Sleet didn’t look like much fun, so I chose a merino top, vest, shorts and the usual socks. I carried an extra long-sleeve top and full cover waterproofs. Rombald Stride is run by the 15th Airedale Scout Group, and they don’t do kit checks, but I was going to be out in cold weather for several hours. I also had the usual picnic (chocolate, sweets, gels, veggie sausages) and a foil blanket. I slept well, and by 7.50am on Saturday was parked near St. Oswald’s Primary School in Guiseley, the race HQ, feeling nervous. About what? I don’t know. I was certain I would get round, because I’m stubborn. I really hoped I could do it in less than 4.30, because I’d done 4.15 in 2015, 4.28 in 2016 and 4.42 last year. I wanted to stop the slide. Of course conditions make a huge difference, but I’d been running well, I’d got significant PBs at Tour of Pendle and Tigger Tor, and I wanted to do well.

It didn’t quite go to plan. We mingled in the hall, I drank coffee, the air was the usual mixture of Deep Heat and hot drinks. I saw Bal, Carol, Vicki and Laura from Kirkstall. Bal and Carol were going to walk it — it’s a Long Distance Walkers event officially, and us runners have hitched onto it — and Vicki and Laura were going to run it. Or, in their words “we’ll have a shuffle round and enjoy the food. Rombald’s is great for food because there is usually lots of it. At other races such as the Yorkshireman, the offerings can be a bit sparse by the time I get to them. But because there are walkers, and because they have a cut-off of ten hours, all the checkpoints are laden with cake, sweets. And at one of them, vegetable tempura. Of course this would be the Burley-in-Wharfedale one, because that’s where I was once offered roast lamb or nut roast. I refused both.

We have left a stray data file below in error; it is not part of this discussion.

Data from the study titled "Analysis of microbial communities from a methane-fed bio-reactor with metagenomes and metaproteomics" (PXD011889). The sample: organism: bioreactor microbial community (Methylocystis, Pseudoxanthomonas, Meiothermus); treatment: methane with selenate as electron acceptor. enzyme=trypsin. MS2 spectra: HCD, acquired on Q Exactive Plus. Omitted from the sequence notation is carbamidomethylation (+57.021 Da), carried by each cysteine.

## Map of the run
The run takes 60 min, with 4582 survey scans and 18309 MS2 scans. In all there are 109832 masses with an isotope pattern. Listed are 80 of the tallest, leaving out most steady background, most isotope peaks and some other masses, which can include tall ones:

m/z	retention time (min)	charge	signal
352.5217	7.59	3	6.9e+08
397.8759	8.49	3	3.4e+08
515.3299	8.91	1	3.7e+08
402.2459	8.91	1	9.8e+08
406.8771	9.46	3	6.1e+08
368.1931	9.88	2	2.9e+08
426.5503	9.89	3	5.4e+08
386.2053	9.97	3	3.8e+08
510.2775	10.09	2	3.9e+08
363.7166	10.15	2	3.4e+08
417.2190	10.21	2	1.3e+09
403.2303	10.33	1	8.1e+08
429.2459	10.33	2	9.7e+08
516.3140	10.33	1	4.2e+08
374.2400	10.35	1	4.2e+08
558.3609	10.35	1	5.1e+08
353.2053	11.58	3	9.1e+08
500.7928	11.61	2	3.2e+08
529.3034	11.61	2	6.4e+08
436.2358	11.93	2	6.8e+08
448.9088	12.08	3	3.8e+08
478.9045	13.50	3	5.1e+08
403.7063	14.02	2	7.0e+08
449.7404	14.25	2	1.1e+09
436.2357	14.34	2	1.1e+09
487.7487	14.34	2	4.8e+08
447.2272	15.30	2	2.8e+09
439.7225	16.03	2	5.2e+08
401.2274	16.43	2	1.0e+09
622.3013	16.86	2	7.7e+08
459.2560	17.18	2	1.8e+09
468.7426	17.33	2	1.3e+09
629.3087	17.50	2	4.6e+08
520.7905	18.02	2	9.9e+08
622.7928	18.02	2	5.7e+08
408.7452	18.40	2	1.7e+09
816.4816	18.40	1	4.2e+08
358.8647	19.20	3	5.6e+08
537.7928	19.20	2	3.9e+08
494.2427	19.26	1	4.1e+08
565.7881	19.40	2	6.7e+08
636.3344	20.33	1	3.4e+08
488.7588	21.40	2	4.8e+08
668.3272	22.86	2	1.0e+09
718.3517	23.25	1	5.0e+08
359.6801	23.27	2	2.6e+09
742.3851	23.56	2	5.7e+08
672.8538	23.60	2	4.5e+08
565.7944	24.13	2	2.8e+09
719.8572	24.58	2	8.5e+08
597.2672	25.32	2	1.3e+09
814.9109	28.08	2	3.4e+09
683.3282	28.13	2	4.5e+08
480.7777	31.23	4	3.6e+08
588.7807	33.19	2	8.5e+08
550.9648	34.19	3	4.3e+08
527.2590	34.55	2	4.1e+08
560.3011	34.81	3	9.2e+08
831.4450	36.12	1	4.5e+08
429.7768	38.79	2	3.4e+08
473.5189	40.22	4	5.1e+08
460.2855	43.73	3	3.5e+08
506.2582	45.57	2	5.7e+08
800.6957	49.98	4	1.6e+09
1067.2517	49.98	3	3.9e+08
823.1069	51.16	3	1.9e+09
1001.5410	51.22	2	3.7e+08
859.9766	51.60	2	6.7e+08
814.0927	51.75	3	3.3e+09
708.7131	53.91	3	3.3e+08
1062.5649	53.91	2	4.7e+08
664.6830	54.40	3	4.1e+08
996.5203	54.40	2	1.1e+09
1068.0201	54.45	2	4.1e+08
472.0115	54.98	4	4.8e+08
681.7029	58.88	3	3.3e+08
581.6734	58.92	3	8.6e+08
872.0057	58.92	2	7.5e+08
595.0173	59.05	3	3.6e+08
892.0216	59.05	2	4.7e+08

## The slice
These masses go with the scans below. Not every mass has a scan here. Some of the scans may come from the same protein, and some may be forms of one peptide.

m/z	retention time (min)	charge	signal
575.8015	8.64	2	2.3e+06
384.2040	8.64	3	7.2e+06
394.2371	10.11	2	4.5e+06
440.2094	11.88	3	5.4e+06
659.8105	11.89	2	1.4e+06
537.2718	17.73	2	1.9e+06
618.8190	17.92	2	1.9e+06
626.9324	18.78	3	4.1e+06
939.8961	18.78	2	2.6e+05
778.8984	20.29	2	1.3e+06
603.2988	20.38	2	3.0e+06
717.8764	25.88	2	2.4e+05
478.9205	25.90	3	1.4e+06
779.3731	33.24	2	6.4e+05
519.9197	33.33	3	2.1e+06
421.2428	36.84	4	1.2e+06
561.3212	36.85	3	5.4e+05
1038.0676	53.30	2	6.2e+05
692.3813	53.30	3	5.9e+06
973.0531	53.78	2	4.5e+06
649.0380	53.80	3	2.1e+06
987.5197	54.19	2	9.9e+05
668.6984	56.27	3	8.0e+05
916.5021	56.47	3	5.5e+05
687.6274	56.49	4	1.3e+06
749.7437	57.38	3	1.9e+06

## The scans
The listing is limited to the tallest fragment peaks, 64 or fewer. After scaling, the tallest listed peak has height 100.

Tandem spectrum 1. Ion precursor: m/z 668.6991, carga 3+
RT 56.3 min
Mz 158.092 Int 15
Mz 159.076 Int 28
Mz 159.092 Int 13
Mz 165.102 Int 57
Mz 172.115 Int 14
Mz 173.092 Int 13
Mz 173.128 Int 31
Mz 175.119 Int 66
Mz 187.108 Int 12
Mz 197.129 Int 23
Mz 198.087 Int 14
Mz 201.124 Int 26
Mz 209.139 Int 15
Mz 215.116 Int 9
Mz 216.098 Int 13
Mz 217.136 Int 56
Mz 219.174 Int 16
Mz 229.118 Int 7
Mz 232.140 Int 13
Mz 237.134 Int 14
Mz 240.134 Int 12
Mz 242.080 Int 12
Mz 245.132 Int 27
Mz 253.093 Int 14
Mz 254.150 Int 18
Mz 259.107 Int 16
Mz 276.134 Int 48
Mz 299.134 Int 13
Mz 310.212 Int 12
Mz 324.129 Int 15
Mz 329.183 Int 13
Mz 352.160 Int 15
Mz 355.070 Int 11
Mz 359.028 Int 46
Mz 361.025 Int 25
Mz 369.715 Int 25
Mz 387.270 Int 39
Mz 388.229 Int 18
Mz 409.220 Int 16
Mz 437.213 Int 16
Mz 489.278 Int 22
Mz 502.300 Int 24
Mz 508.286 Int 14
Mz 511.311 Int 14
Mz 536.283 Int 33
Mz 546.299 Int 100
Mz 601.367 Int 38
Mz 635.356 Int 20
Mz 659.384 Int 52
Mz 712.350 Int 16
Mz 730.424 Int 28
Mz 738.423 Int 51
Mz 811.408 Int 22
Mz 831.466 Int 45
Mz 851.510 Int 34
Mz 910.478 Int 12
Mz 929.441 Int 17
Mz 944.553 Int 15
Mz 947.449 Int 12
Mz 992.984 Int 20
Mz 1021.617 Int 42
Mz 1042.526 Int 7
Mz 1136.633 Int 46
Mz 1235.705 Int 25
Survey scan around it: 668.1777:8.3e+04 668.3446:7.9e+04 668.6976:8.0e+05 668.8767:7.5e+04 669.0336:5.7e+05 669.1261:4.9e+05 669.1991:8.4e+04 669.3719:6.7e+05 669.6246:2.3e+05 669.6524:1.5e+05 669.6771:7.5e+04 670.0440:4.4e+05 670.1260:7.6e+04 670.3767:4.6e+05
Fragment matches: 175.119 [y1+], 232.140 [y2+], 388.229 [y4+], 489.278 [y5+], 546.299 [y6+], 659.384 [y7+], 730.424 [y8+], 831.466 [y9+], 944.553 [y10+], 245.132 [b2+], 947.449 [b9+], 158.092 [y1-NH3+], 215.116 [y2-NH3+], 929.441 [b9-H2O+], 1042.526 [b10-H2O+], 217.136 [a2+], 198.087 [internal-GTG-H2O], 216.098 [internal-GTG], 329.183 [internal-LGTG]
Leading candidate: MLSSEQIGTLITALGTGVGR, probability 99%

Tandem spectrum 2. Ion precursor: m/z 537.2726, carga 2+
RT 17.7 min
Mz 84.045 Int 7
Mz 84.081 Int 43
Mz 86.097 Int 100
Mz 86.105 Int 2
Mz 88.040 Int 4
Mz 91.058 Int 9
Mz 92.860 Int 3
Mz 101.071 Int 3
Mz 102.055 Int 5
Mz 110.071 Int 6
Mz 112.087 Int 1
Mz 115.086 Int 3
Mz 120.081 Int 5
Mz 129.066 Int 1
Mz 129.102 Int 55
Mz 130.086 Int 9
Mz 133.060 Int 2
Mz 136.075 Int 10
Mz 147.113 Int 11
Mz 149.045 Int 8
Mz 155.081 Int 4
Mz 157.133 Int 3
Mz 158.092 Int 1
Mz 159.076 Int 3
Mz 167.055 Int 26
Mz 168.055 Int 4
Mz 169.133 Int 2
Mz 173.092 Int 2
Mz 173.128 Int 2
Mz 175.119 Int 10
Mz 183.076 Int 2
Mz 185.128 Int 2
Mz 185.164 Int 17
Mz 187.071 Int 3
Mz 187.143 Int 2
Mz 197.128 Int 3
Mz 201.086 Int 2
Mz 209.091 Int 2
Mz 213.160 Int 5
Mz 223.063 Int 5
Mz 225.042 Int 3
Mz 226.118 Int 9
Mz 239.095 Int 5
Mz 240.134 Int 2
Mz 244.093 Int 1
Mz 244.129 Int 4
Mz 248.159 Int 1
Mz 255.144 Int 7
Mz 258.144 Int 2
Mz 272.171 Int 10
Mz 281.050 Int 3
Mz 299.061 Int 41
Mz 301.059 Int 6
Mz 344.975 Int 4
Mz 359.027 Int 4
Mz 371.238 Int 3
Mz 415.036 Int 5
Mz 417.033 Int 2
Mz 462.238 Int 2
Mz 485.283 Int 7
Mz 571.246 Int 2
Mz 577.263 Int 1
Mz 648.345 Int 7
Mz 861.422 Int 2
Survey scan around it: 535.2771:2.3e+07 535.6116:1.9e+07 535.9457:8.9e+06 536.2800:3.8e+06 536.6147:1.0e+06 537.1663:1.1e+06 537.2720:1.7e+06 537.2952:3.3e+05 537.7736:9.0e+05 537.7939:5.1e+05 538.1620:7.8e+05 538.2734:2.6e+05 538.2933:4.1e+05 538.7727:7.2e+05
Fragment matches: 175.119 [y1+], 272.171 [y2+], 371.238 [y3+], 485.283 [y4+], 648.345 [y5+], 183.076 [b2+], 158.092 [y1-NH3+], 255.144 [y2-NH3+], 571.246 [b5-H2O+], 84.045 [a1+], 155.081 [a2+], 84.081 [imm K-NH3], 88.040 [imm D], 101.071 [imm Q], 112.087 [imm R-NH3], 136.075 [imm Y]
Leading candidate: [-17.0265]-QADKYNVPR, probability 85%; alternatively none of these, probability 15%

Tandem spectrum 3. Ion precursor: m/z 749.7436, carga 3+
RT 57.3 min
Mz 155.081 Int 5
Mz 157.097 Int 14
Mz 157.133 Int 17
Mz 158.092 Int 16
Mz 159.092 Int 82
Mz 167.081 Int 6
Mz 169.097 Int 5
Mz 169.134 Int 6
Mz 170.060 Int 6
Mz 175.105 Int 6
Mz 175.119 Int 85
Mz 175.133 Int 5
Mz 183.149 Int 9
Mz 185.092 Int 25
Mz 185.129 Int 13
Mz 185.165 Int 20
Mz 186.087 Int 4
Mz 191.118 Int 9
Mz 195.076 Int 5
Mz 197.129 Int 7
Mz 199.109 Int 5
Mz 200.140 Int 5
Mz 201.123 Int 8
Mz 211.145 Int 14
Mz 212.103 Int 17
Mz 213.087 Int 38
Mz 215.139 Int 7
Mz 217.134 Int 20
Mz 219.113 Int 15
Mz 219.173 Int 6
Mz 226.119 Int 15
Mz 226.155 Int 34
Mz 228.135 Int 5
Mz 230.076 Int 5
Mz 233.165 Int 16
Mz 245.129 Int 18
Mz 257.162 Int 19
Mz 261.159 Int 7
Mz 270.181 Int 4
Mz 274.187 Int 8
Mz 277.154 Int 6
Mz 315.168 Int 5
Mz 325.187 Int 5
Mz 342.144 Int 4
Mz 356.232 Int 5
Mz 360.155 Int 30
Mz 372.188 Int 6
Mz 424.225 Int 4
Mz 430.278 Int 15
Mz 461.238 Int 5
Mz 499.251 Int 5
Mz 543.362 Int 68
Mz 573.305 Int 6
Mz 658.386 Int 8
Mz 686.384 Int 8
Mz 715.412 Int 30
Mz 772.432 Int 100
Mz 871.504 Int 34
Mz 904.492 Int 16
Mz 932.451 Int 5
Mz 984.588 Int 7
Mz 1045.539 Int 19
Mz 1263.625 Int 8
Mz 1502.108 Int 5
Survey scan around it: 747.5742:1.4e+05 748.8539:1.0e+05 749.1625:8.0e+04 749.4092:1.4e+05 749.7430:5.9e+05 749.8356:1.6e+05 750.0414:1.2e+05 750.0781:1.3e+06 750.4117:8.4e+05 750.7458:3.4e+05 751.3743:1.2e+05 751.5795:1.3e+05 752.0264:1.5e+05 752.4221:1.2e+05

I jogged to the start with Karen, a very fast and talented runner who ran it very fast and impressively, as usual, and way ahead of me. I knew that there were four North Leeds Fell Runners doing it, and we managed a nearly quorate team photo (I’ve never used the word “quorate” before joining North Leeds; there are a few lawyers in the club). It was drizzling, so most people had waterproofs on. We milled and mingled, then there was a klaxon and that was that. No race announcements. Everyone knew what was what: you had a token that you had to drop into a bucket at the first checkpoint, and a laminated race card, handed to you with a piece of string, that you had to get clipped or self-clip. Eleven checkpoints, 22 miles, 3500 feet of climb. Go.